Errors in tutorials and other learning resources can be very confusing to people trying to learn something new. If they already understood the syntax and everything well enough to know that it was an error in the tutorial, they probably wouldn't be reading the tutorial in the first place.
If a tutorial does something in a way different from how you would have thought, or that doesn't make sense given your current understanding, usually you assume there's a good reason. (And that your current understanding might be too limited.)
Clearing it up with a SO question is certainly useful on the face of it. A question can still be a bad question if it's phrased poorly, or other potential problems, of course. I think the question you linked does a fairly good job. It avoids any long rambling speculation, and explains exactly where they found this piece of code that they don't understand and which appears to be a syntax error.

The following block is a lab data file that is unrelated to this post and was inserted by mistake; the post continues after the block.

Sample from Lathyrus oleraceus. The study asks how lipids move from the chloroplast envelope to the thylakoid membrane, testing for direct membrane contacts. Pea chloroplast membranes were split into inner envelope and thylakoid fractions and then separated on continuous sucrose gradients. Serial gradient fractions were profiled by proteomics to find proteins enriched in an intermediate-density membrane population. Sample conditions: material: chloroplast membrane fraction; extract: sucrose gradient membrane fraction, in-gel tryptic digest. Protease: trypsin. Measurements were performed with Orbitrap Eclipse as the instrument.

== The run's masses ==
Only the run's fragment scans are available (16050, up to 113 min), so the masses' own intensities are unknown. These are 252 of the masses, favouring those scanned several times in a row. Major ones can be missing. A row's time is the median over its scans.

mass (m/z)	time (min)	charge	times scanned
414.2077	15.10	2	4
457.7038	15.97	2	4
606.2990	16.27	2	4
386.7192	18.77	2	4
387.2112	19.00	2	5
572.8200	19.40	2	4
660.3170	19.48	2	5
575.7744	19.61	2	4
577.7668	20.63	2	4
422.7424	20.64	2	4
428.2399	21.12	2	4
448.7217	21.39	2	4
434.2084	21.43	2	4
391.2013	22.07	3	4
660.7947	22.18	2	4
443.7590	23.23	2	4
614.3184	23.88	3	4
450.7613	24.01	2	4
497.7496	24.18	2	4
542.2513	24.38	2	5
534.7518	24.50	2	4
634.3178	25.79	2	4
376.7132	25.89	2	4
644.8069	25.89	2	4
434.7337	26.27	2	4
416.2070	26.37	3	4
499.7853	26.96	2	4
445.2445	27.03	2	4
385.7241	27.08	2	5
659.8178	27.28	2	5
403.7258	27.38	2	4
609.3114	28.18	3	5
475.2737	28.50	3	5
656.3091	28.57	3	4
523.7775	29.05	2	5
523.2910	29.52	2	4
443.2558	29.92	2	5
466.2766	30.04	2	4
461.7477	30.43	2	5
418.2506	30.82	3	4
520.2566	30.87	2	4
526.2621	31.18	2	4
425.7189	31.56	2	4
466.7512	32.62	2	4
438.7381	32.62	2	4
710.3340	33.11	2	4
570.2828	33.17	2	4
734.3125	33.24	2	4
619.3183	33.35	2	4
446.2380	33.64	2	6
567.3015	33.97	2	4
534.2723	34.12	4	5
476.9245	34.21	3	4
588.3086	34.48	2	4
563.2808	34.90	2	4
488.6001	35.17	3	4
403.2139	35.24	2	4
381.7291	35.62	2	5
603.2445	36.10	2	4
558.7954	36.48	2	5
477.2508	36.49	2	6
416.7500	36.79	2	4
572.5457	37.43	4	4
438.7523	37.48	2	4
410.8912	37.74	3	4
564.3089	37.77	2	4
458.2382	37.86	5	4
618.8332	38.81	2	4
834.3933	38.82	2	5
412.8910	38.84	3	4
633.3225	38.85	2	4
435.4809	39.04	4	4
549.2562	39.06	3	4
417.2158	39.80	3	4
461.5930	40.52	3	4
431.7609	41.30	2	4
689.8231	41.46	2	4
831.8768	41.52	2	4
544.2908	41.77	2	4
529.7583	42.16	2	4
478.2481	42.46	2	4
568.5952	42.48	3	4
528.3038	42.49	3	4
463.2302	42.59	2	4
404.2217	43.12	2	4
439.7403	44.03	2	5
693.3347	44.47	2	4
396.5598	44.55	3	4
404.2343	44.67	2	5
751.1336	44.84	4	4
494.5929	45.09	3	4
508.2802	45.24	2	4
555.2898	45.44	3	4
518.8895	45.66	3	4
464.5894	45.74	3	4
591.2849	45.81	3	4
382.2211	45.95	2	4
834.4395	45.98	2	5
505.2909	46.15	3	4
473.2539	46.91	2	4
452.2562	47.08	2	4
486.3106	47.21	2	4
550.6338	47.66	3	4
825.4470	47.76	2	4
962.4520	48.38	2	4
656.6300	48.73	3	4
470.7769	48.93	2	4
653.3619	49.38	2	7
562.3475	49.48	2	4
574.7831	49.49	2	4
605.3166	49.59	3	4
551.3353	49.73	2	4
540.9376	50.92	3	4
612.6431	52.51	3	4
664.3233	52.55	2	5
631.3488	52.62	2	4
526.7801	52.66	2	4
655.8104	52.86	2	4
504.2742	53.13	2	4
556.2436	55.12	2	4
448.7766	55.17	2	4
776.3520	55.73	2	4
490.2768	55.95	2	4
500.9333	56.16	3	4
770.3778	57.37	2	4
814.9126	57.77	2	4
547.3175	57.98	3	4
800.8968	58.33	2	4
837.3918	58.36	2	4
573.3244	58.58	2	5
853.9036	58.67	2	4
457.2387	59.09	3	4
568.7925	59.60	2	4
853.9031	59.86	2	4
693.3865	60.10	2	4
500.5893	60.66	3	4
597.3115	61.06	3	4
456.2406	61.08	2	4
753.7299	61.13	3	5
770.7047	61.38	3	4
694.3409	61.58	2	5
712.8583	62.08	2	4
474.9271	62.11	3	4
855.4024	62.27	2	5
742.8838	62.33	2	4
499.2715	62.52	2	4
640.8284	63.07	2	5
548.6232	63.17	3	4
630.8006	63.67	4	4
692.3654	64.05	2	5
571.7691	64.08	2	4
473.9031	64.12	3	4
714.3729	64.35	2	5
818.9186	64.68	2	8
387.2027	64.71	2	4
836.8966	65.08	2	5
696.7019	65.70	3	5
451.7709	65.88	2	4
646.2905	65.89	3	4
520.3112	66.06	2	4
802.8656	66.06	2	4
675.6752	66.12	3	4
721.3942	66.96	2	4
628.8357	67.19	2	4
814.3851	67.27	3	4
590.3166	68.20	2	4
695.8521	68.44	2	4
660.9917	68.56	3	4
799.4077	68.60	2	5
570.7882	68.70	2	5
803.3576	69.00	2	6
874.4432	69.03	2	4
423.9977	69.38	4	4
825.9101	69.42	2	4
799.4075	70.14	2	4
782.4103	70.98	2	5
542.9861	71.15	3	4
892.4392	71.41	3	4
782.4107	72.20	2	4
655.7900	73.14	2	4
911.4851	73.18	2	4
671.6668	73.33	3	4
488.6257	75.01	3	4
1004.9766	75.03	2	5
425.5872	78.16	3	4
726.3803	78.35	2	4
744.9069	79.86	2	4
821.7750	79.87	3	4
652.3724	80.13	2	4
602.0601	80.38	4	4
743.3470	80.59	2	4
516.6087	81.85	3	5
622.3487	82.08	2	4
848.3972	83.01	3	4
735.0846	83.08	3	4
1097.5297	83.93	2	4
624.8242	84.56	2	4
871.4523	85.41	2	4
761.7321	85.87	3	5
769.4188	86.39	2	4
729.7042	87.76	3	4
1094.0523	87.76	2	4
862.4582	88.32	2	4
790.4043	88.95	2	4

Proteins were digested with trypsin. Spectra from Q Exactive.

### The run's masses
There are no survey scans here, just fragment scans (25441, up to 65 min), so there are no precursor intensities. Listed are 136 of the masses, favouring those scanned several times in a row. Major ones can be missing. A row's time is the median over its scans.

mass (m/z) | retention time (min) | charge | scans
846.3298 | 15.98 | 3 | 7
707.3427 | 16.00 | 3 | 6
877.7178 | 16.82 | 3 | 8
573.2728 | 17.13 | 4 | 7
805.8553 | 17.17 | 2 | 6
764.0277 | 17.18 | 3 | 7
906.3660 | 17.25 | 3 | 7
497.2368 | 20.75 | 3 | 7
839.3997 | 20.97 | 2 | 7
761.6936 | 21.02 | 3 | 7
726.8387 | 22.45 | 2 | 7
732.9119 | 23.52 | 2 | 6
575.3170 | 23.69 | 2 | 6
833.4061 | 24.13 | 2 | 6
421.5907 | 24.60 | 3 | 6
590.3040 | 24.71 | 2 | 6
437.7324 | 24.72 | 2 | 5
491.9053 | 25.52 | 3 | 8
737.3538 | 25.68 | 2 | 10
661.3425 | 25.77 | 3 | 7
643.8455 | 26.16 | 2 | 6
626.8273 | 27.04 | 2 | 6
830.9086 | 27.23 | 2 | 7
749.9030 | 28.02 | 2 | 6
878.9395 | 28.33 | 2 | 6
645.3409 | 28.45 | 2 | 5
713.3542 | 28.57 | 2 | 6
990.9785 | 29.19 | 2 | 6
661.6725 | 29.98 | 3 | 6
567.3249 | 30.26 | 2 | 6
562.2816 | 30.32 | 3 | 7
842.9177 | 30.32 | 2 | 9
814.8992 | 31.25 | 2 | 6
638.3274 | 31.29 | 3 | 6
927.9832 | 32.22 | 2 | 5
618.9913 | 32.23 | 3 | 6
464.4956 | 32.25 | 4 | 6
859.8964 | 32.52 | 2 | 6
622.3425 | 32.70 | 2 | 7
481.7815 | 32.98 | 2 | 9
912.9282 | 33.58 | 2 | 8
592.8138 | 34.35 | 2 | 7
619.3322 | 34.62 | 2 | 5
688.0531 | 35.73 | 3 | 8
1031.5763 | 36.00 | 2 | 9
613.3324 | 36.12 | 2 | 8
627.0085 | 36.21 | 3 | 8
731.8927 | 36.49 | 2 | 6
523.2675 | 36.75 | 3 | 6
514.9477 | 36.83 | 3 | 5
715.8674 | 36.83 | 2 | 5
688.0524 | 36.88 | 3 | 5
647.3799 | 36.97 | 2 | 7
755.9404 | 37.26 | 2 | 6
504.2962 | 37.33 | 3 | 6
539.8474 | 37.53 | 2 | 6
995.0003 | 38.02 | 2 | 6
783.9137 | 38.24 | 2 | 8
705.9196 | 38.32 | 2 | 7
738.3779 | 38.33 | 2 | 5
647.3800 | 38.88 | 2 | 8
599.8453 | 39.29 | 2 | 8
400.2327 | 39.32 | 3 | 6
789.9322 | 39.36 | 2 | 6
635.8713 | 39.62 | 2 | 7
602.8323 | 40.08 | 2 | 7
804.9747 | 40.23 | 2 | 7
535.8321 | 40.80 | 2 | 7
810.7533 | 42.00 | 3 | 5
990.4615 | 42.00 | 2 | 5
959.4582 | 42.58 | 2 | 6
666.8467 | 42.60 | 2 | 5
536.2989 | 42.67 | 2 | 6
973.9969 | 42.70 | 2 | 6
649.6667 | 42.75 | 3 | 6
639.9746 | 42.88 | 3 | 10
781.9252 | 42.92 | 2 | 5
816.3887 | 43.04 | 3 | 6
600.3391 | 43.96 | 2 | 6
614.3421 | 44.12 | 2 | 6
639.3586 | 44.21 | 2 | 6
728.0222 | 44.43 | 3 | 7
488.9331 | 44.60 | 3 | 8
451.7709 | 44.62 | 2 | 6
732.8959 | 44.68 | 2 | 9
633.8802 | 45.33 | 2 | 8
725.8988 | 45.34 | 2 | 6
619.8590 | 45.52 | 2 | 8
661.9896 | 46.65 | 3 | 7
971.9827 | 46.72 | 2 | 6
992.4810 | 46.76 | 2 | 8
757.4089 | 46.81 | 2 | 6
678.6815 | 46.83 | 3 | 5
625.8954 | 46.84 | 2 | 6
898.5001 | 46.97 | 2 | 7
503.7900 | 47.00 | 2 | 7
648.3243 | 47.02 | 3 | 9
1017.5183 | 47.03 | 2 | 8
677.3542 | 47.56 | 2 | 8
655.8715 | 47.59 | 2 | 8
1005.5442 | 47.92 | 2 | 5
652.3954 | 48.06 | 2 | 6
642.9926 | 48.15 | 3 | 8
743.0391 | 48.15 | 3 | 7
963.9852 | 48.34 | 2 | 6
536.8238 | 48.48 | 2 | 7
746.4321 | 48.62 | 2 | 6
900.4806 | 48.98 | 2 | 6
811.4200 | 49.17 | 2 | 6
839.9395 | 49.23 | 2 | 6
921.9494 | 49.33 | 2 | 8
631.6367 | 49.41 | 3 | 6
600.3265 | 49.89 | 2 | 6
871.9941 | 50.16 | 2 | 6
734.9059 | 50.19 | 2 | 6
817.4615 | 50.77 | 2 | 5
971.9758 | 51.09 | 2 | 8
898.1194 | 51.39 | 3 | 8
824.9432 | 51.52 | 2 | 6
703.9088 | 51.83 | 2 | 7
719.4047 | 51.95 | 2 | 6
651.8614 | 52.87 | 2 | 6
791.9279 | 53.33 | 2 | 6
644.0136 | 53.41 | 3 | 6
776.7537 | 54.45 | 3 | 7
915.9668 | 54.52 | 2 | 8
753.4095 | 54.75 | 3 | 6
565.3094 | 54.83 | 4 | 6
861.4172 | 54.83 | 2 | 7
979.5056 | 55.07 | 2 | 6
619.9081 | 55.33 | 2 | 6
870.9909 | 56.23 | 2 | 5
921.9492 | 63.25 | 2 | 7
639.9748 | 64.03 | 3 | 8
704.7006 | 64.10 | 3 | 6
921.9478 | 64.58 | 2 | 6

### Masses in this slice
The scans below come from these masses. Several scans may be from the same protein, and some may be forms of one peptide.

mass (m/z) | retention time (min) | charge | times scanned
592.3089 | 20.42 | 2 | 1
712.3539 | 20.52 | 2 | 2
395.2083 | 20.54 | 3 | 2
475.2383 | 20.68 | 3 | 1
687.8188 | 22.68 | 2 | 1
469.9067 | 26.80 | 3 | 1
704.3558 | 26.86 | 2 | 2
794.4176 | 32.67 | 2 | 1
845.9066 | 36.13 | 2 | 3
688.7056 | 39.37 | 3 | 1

Errors in external resources are reasonably likely to lead to other people have exactly the same question in the future, so the long-term value of the question is usually a bit higher than most beginner-mistake question.
If/when the external resource gets corrected (due to someone letting the author know, or fixing a wiki, or w/e), then the question on SO becomes obsolete. This is the ideal situation.
Errors in external resources aren't always syntax errors, so trying out examples might lead to valid code that doesn't do what it's supposed to. Then it's even more puzzling, because you're left trying to figure out how you messed up when trying a code snippet.
Unless we want to reject all beginner questions that are trivial / boring for people that already know the answers, I don't see a good justification for excluding these.